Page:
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Arthur Sylvester: ‘Goleta Beach 2.0’ a Pig in a Poke

The flawed plan does little to enhance the beach and nothing to protect the park

On July 6, the Santa Barbara County Board of Supervisors will meet to discuss approval of “Goleta Beach 2.0,” a plan to “save” Goleta Beach. Note that “park” is not in the title.

According to the vocal activists who stridently support the plan — that is, the Environmental Defense Center and the Surfrider Foundation — the plan would “create” an additional acre of beach. Wouldn’t that be wonderful? But those same activists neglect to tell you that the plan would eliminate three more acres of a park that has already been allowed to erode to a fraction of the size it was in 1980.

The EDC and Surfrider activists insist that the rock revetment be removed from the central part of the park. They allege that it causes erosion of the beach and loss of sand downstream. Bah! An eight-year study by one of the world’s leading coastal erosion experts, professor Gary Griggs at UC Santa Cruz, concluded that erosion of beach sand does not occur in front of armoring facilities such as rock revetments and walls.

The reality is that the Goleta Beach revetment never sees beach waves except during the El Niño storms that would otherwise tear away more of Goleta Beach Park if the revetment were not there. The reality is that the revetment, which has been buried for 98 percent of its lifetime, has protected the park from further erosion in past major storms without harm to the beach whatsoever.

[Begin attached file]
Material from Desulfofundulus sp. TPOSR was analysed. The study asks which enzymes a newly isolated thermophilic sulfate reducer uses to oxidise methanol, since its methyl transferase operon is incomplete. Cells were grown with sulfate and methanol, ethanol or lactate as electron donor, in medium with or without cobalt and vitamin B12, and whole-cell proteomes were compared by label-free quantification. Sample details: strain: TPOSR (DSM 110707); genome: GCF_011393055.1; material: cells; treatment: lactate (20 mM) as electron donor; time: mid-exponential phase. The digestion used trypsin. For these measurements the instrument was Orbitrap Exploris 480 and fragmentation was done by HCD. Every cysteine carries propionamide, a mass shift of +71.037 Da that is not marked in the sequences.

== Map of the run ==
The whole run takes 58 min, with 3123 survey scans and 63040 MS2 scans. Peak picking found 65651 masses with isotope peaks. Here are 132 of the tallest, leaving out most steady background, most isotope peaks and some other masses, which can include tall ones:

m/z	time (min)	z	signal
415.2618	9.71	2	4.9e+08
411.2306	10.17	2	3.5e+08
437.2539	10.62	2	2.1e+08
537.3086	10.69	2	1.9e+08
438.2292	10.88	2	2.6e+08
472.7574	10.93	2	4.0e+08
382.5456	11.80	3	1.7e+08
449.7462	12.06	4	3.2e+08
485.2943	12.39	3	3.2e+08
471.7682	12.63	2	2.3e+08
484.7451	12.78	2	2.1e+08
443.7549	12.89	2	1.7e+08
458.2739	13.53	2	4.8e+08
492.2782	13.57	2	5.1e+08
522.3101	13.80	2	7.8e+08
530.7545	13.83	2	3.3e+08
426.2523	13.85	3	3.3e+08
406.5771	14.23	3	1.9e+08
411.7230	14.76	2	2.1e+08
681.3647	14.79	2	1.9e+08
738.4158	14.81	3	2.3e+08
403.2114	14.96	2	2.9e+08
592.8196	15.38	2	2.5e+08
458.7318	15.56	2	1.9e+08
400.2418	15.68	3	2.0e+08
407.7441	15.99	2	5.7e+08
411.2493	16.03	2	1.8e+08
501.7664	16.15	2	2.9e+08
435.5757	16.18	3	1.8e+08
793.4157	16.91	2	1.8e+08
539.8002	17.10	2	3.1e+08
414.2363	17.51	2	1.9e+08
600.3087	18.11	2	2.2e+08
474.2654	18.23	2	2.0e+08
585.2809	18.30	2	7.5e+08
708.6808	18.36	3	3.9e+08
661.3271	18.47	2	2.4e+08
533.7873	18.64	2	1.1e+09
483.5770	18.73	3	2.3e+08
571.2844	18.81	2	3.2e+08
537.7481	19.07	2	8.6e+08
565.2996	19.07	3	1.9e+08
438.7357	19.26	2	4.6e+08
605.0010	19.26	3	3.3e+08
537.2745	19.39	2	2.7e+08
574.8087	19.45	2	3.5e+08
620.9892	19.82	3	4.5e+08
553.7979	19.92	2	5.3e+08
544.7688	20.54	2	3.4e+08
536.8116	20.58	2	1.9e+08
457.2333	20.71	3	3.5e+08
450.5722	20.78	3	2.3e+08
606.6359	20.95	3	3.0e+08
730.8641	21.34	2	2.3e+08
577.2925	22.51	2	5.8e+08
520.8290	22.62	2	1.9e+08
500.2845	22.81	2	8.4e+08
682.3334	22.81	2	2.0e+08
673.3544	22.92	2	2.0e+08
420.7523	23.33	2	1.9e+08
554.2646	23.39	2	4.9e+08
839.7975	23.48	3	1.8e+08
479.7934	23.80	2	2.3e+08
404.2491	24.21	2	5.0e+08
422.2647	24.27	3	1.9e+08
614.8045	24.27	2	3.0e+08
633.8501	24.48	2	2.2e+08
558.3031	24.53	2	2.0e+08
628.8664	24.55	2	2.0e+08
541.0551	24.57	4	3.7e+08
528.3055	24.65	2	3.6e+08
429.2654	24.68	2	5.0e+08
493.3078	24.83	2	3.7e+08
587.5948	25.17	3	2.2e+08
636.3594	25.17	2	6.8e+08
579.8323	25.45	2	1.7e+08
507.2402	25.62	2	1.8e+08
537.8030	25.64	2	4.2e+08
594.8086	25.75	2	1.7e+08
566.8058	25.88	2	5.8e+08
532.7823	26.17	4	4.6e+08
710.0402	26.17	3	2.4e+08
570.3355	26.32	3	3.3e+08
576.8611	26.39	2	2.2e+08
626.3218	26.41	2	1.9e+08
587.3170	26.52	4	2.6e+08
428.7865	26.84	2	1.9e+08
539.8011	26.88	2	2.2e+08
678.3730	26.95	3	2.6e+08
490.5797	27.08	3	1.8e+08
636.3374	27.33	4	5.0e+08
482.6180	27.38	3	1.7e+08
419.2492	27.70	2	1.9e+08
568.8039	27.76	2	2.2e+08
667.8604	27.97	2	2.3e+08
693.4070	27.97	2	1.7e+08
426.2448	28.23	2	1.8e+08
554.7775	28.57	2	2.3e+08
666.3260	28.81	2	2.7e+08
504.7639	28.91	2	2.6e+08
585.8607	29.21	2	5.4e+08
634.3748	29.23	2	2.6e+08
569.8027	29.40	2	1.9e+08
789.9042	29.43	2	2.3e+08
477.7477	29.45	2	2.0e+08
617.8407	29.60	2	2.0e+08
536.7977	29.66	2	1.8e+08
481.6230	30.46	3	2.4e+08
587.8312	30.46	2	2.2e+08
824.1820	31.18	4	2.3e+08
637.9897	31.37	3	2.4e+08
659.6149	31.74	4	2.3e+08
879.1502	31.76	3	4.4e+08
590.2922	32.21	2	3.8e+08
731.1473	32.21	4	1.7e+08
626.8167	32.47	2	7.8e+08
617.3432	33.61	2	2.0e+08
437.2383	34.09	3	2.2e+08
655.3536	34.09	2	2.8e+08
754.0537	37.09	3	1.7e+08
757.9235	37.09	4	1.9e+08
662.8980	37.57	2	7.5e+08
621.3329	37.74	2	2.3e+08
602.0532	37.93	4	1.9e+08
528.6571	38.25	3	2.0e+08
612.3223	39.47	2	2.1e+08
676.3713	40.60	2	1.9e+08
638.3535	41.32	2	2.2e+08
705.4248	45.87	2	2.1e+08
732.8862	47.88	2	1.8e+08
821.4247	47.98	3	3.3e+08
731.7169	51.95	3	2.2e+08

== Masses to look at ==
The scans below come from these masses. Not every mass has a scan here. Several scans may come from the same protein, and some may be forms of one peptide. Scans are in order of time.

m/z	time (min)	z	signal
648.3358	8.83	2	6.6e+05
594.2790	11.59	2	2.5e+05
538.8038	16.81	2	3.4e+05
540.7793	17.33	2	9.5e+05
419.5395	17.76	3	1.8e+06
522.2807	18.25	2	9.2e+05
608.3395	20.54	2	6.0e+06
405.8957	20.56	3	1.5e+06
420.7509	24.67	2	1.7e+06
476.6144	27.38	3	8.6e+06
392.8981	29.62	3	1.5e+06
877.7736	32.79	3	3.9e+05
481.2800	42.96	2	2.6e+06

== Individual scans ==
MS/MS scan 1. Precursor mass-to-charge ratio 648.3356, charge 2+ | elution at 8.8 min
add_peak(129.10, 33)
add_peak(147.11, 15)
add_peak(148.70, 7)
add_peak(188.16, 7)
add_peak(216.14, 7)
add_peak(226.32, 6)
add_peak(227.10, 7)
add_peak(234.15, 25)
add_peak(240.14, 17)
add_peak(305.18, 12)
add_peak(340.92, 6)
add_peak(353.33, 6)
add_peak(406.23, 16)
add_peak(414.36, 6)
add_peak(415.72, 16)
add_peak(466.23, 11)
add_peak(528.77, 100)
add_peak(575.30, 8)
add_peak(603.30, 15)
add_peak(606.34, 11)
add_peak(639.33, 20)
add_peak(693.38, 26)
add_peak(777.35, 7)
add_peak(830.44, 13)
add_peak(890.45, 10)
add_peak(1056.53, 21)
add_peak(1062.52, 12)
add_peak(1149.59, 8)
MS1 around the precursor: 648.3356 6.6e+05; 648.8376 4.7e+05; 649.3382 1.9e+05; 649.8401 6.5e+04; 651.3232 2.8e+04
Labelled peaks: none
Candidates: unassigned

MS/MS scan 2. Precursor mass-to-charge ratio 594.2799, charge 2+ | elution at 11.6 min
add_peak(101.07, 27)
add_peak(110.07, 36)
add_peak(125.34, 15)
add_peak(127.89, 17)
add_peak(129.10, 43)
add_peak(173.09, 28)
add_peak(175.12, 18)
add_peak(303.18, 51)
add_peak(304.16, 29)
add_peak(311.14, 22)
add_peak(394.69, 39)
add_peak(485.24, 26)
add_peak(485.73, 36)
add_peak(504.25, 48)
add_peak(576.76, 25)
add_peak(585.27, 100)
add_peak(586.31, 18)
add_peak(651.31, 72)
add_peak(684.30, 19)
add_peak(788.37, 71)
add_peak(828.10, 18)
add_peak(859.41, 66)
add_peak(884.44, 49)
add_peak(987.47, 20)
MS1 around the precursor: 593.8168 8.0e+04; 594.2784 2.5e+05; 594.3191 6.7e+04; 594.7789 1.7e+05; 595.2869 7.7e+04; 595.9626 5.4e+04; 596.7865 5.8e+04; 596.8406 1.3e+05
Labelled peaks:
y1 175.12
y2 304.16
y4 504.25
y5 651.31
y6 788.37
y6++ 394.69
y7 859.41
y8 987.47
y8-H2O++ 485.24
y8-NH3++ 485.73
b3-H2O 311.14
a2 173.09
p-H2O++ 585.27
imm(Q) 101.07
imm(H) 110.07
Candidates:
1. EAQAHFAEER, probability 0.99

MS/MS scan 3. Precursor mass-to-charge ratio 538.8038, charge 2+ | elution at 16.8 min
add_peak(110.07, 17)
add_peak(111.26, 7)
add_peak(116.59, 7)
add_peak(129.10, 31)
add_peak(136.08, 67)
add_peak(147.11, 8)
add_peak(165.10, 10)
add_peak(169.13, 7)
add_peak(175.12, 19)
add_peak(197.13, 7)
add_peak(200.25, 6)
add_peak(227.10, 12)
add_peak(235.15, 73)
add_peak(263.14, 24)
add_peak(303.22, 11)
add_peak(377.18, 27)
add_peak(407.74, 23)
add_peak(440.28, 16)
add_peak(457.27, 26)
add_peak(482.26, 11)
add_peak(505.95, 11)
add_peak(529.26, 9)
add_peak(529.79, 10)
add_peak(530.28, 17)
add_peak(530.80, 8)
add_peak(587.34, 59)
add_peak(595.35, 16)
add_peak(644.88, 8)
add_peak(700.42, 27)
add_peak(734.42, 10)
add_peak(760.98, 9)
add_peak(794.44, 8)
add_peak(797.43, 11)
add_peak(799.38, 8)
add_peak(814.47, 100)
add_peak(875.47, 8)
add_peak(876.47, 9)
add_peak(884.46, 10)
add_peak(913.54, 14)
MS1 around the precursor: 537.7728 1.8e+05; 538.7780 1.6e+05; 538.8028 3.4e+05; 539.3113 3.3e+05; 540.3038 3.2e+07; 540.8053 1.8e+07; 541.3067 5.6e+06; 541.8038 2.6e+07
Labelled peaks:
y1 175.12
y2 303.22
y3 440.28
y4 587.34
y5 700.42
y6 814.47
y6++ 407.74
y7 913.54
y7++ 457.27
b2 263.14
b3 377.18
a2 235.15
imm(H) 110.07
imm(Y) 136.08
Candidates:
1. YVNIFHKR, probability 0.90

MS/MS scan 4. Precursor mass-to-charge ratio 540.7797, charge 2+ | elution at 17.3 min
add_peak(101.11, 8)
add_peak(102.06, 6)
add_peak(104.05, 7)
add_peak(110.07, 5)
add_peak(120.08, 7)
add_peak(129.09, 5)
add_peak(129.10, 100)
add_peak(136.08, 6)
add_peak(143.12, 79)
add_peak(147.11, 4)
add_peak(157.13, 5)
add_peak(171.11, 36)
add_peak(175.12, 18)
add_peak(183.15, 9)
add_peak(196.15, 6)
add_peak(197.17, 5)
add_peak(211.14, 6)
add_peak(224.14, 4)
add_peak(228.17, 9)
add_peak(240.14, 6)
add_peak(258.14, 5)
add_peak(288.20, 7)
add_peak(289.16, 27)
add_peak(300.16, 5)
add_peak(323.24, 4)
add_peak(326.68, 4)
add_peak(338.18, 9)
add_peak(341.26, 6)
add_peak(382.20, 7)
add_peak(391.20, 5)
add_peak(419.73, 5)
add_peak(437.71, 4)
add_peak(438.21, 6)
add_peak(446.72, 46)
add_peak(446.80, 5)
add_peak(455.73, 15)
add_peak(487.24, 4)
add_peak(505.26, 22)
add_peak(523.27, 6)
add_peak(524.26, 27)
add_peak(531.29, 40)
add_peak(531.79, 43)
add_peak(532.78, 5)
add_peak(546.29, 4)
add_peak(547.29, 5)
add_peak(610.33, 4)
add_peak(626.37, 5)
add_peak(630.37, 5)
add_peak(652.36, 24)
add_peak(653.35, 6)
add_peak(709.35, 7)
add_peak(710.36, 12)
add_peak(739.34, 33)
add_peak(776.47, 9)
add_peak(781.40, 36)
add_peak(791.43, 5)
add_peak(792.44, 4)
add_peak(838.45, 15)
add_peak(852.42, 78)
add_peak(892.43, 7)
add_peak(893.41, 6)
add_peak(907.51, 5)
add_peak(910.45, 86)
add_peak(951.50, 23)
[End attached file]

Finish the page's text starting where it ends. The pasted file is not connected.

The activists assert that the presence of the rock revetment decreases sand flow downstream to Santa Barbara beaches. Wrong again! Studies by professor Griggs’ students clearly show that the amount of sand flowing along the coast into the Santa Barbara Harbor has been constant for at least the past 30 years.

The EDC and Surfrider activists want a sewer line moved “all the way back to Highway 217” without mentioning that three utility lines — water, gas and sewage — go through the park and would have to be moved at a cost of at least $750,000 each. Who would pay that $2.25 million cost? EDC and Surfriders? I doubt it.

“Goleta Beach 2.0” contains a lot of “pie in the sky” about kayaks, boat rentals, shuttle trams, nature information centers, etc. It only suggests that grants may be available to pay for such Disneyland playthings. The plan also says that parking at the beach would decrease substantially, requiring park and beach users and all their ice chests and baby carriages to be shuttled in from parking lots as distant as downtown Goleta.

Because of heavy lobbying and groundless arguments by the EDC and the Surfrider Foundation activists, the California Coastal Commission shot down a perfectly good plan that would have enhanced both the beach and the park.

It might be too late to resurrect that plan, which might have been termed “Goleta Beach Park 1.0,” but it’s not too late to urge your county supervisor to reject “Goleta Beach 2.0” as a flawed plan that does little to enhance the beach and nothing to protect the park.

— Arthur Sylvester is a professor of geological sciences in the Department of Earth Science at UCSB.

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